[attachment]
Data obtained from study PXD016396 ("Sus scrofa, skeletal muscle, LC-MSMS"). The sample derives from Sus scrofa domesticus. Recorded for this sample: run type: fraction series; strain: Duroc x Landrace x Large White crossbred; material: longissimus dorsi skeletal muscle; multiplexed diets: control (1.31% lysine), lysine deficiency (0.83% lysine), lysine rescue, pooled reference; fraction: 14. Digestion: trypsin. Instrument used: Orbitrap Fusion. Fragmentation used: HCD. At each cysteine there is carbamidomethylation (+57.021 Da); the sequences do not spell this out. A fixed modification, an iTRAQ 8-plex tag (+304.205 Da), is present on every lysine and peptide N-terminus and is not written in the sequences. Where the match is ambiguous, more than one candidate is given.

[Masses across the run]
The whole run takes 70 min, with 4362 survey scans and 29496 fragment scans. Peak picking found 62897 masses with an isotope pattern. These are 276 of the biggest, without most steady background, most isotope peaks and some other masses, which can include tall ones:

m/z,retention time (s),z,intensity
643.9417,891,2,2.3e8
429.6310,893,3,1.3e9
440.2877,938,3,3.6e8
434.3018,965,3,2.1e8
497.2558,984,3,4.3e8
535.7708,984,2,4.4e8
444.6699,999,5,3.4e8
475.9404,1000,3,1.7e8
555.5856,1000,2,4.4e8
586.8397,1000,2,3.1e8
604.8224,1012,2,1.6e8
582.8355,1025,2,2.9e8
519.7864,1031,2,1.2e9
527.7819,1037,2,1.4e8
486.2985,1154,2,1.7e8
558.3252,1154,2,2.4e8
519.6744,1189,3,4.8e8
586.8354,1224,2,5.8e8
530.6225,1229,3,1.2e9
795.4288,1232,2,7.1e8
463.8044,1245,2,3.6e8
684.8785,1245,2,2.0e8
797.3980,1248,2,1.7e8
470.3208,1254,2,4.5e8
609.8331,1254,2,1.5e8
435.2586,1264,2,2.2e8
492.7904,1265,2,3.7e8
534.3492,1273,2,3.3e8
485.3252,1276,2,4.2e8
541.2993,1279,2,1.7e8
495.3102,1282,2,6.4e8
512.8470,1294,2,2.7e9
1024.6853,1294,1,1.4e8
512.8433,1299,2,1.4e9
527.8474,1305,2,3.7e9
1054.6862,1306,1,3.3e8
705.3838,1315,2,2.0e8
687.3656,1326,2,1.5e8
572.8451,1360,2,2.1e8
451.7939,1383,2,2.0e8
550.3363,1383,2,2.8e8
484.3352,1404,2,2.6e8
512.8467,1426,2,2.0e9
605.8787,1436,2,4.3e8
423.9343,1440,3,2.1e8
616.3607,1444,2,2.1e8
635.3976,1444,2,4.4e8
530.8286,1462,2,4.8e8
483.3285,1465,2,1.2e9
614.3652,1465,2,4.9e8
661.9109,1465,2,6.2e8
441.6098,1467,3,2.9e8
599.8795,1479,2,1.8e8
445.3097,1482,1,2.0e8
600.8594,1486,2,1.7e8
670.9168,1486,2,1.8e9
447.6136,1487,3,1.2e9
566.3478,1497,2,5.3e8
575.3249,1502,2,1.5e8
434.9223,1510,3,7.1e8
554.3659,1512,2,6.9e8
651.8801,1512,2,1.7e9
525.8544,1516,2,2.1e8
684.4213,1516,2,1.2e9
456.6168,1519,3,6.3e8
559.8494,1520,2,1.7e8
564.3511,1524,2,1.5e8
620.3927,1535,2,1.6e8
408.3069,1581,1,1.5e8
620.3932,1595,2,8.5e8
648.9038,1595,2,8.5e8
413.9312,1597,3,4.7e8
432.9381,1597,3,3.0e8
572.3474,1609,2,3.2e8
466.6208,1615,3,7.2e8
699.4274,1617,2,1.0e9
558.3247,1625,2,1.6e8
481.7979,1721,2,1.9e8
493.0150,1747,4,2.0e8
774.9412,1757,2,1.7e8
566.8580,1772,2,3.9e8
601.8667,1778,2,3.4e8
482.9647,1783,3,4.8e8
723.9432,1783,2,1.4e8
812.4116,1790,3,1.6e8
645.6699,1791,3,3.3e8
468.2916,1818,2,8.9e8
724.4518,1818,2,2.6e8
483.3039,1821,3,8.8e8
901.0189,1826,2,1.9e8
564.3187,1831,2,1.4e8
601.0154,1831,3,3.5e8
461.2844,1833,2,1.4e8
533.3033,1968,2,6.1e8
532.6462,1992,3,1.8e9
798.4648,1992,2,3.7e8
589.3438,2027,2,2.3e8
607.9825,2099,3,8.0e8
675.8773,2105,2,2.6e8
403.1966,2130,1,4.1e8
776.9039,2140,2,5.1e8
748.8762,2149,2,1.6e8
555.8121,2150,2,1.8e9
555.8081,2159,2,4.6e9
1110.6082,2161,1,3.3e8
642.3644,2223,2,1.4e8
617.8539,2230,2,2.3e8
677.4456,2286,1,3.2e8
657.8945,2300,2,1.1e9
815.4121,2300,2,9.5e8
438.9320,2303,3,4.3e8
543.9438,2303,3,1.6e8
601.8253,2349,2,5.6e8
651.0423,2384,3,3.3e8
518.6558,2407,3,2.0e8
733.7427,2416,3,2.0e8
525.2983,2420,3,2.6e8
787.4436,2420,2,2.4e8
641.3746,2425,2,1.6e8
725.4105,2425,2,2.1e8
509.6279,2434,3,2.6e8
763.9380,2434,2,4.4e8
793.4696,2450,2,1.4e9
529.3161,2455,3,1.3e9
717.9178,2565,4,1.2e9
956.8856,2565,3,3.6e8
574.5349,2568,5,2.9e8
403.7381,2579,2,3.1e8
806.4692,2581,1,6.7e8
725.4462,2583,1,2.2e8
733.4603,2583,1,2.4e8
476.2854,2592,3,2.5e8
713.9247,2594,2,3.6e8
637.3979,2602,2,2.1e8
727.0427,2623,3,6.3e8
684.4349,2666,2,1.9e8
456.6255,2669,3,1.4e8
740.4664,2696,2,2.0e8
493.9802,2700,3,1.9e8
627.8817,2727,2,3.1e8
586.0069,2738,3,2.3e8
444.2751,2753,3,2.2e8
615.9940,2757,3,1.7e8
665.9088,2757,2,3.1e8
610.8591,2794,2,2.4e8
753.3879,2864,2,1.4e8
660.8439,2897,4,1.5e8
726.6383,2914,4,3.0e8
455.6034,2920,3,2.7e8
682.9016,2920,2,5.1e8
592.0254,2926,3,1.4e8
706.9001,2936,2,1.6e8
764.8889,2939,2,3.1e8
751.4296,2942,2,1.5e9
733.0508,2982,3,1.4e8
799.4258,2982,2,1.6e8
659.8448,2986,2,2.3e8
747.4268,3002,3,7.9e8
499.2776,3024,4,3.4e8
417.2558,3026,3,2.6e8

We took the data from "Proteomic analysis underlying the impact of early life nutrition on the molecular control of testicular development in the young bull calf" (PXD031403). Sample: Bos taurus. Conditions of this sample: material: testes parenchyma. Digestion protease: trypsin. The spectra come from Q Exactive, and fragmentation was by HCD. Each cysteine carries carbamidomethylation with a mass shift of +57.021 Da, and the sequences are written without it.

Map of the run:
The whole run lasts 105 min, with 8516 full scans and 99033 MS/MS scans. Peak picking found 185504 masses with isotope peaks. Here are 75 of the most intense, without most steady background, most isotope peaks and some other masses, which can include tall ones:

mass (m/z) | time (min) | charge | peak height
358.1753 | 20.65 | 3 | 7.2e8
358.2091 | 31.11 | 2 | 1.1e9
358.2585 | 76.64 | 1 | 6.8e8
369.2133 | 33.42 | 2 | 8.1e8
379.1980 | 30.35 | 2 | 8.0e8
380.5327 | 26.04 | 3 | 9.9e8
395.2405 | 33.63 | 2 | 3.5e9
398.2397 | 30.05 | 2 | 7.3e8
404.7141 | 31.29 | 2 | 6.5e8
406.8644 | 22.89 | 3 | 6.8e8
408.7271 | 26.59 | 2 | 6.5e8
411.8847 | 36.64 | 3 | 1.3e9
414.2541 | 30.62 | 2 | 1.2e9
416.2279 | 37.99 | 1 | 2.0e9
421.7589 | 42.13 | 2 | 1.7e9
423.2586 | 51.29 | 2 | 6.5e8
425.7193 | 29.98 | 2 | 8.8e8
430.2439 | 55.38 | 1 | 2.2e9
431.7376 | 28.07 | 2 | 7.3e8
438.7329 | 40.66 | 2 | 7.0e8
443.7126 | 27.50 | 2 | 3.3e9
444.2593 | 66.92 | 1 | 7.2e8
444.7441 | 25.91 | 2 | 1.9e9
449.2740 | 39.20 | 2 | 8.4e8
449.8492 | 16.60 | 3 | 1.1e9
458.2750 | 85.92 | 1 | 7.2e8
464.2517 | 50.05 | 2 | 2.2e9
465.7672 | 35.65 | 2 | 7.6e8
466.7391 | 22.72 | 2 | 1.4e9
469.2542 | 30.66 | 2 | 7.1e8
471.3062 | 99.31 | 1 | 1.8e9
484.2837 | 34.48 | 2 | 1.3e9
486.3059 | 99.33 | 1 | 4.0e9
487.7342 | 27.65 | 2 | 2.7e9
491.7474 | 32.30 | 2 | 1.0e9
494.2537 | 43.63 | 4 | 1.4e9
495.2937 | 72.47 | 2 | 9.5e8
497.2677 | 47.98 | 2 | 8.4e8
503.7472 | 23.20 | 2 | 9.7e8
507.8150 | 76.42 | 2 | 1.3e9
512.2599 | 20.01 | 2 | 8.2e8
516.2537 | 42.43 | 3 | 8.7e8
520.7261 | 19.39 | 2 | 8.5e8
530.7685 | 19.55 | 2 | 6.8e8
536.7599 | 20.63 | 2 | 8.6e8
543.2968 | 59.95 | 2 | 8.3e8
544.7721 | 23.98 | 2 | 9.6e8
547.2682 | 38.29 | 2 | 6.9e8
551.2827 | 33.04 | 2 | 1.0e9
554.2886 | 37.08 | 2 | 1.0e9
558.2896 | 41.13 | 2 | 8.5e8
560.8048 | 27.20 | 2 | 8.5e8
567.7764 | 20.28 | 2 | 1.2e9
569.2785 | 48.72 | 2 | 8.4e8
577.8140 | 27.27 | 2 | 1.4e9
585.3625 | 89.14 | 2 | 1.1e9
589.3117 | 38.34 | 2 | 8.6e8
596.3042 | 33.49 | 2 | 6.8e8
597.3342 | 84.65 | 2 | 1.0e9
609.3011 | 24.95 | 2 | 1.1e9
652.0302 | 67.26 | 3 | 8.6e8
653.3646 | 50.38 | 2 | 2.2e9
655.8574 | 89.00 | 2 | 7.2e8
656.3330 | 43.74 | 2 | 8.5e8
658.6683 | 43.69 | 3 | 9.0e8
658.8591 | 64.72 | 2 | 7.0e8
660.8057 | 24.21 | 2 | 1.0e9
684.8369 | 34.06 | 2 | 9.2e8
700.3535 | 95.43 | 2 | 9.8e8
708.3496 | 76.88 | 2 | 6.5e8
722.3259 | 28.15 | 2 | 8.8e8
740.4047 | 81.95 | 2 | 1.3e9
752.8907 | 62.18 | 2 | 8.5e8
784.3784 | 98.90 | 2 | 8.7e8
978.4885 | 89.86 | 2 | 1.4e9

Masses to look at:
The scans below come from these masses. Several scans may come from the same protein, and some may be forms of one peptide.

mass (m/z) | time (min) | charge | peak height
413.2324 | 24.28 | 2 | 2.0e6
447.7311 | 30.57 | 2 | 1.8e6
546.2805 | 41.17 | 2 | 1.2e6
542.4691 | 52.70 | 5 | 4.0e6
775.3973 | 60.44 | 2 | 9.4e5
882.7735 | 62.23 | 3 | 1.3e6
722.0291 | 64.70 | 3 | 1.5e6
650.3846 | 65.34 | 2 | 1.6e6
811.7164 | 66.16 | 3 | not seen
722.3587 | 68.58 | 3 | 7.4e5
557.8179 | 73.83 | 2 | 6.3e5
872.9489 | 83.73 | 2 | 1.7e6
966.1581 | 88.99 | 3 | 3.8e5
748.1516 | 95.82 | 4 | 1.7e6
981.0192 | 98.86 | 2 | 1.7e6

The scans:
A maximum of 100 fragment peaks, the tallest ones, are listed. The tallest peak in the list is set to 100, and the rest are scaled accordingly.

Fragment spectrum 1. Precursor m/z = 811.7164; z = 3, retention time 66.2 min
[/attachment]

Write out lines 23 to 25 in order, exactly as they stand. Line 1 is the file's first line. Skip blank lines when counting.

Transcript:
530.6225,1229,3,1.2e9
795.4288,1232,2,7.1e8
463.8044,1245,2,3.6e8